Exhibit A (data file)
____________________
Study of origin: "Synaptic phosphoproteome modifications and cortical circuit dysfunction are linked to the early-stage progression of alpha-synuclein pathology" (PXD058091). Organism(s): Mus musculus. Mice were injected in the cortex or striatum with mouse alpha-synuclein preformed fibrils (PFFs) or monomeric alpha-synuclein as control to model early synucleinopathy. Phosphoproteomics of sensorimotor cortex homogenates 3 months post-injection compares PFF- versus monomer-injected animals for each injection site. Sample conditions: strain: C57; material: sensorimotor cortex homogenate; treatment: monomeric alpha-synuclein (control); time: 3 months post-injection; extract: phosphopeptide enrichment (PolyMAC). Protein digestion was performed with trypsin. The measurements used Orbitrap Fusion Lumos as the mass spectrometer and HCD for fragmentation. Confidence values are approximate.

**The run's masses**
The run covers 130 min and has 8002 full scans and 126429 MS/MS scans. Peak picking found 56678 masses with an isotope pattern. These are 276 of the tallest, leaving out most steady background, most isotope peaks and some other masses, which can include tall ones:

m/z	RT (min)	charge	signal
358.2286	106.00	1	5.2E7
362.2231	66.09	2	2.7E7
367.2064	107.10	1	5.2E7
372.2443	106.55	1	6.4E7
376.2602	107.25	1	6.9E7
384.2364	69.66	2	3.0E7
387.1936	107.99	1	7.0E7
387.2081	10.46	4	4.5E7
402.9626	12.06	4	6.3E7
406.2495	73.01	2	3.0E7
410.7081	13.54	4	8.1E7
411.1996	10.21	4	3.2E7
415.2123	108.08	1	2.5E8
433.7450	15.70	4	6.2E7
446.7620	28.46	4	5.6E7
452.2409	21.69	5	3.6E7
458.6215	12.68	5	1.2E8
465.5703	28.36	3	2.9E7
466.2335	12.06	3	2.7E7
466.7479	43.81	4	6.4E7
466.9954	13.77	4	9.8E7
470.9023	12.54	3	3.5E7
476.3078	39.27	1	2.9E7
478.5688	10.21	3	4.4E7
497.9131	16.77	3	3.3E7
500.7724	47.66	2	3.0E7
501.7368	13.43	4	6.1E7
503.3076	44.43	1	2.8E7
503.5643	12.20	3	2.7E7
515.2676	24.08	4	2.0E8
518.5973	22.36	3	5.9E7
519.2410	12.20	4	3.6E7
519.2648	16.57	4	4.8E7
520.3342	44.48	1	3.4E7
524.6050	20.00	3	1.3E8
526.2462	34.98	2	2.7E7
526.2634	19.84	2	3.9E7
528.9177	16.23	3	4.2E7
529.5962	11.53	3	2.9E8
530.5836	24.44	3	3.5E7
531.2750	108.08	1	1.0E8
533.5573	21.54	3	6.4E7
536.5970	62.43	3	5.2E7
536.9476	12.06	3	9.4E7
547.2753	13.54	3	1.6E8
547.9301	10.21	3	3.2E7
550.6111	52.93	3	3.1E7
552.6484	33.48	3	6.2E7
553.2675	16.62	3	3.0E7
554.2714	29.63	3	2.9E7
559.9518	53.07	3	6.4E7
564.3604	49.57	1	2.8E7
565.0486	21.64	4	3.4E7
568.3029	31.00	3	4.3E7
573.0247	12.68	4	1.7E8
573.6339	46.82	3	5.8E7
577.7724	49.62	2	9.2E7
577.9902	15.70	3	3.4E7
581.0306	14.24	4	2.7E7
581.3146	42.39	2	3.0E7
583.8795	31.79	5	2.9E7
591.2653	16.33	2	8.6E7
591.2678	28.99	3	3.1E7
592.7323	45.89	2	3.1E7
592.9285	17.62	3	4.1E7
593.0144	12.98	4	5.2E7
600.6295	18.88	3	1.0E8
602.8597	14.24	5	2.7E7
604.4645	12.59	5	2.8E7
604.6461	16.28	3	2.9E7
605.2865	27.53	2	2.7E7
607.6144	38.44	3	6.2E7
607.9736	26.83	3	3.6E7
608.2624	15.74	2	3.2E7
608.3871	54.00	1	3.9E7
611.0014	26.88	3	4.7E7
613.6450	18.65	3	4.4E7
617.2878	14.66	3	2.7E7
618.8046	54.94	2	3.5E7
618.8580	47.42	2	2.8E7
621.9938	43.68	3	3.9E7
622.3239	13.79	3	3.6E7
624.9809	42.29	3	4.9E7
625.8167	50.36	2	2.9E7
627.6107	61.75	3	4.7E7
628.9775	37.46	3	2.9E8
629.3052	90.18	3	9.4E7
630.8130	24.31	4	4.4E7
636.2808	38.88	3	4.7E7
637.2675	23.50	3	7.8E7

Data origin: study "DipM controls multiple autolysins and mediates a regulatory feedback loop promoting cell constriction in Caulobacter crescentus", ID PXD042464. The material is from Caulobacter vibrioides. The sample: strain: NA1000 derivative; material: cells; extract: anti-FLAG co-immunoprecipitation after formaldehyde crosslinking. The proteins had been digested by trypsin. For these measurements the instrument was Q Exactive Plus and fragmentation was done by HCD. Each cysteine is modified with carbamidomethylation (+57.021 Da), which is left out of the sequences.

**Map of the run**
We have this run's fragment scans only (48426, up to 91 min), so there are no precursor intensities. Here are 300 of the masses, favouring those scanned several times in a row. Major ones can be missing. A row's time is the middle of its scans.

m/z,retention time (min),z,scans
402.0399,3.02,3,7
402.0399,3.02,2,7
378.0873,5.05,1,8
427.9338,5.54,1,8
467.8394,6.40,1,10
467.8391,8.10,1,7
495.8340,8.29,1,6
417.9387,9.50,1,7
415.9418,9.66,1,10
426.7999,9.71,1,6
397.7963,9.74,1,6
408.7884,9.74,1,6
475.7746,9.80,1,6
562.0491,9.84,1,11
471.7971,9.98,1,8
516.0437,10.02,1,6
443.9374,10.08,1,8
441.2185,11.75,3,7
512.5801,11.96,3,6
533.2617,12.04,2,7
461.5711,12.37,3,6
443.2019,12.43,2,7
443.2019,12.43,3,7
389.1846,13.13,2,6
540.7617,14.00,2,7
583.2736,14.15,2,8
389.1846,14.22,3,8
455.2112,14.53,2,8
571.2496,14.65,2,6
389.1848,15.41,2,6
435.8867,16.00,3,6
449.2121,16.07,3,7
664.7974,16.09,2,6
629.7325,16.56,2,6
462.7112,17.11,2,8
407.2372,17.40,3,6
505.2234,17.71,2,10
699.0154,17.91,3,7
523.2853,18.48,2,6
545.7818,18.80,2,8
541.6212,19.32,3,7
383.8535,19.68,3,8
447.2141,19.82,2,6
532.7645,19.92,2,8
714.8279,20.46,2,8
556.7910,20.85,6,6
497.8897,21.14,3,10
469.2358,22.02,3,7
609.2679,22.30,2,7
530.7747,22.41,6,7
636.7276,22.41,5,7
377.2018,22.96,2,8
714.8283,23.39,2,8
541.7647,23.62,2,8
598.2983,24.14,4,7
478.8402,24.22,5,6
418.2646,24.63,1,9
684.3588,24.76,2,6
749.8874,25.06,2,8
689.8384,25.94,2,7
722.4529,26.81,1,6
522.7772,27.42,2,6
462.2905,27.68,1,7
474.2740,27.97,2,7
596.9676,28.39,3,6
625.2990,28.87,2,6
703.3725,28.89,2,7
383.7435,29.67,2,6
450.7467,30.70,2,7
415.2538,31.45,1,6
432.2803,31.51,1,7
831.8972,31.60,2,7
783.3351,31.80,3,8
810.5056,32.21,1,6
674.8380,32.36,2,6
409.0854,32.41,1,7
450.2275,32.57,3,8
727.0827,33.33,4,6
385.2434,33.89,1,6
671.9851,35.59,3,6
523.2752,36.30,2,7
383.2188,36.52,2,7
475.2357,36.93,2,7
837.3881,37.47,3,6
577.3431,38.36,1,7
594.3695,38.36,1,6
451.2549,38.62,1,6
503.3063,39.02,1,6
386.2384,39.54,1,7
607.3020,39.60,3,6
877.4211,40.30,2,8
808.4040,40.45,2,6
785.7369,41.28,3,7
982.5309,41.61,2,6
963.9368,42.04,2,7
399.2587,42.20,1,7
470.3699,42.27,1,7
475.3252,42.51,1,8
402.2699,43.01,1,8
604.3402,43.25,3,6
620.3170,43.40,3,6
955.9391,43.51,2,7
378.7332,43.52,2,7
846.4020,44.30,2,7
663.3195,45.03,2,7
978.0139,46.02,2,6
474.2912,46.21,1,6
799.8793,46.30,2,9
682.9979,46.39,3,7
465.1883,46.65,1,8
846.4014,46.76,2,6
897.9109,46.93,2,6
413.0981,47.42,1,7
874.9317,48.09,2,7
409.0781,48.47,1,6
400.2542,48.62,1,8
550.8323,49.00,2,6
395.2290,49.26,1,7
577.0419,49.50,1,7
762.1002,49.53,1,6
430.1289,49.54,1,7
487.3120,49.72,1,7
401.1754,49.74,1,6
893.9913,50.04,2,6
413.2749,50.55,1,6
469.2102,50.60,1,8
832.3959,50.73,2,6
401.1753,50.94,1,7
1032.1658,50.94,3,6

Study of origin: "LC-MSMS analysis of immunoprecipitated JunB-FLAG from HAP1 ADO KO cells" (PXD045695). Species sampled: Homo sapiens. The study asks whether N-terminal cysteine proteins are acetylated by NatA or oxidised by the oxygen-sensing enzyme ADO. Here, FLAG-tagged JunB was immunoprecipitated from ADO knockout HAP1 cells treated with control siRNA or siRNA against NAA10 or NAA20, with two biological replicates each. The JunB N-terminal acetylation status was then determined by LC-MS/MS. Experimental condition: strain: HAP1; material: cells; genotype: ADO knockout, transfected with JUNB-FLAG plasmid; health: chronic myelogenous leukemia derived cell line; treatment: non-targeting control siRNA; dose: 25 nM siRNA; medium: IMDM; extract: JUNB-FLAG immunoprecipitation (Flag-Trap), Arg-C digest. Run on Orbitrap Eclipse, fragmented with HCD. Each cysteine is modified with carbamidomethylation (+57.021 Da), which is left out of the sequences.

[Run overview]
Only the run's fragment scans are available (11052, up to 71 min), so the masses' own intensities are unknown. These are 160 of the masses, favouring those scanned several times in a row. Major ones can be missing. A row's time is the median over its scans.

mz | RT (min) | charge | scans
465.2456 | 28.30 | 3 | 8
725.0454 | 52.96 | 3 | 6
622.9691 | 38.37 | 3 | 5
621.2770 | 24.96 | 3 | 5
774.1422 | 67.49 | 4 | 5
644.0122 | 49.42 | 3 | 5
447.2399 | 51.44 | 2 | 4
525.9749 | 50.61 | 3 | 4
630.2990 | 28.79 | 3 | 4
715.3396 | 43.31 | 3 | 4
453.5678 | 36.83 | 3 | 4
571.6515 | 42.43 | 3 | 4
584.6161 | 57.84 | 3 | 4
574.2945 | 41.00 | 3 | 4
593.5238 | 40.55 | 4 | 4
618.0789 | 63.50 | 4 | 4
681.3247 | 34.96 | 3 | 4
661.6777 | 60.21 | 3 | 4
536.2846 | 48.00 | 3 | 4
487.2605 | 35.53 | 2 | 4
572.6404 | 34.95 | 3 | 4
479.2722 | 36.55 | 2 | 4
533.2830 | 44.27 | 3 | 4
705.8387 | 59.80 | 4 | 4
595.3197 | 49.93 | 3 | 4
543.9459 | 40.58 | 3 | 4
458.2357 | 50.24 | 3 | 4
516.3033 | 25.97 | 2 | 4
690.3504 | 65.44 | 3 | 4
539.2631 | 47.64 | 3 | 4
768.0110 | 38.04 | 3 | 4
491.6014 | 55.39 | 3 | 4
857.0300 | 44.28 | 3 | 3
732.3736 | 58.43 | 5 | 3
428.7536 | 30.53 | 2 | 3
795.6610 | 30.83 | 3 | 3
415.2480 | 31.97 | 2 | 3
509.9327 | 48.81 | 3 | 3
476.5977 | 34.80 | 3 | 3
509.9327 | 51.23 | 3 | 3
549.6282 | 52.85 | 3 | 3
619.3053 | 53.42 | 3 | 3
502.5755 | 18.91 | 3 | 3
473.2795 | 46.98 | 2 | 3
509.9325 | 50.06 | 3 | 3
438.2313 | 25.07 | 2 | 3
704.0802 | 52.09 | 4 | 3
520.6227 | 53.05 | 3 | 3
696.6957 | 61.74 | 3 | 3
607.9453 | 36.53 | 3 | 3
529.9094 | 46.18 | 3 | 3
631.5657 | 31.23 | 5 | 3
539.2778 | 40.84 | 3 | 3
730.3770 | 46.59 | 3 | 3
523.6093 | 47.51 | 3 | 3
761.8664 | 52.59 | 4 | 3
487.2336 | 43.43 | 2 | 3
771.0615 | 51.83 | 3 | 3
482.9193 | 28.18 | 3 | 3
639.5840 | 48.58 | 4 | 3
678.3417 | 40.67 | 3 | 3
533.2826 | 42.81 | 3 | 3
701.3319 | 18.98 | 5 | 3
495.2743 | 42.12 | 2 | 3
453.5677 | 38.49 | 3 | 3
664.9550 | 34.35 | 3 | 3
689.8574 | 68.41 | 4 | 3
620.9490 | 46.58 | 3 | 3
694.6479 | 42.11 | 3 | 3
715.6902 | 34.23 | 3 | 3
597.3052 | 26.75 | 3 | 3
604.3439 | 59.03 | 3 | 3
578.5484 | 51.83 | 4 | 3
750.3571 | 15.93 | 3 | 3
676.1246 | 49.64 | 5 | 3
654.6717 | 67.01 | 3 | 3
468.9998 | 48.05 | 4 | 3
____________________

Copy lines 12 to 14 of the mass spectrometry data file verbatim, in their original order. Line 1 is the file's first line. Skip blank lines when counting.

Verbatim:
387.2081	10.46	4	4.5E7
402.9626	12.06	4	6.3E7
406.2495	73.01	2	3.0E7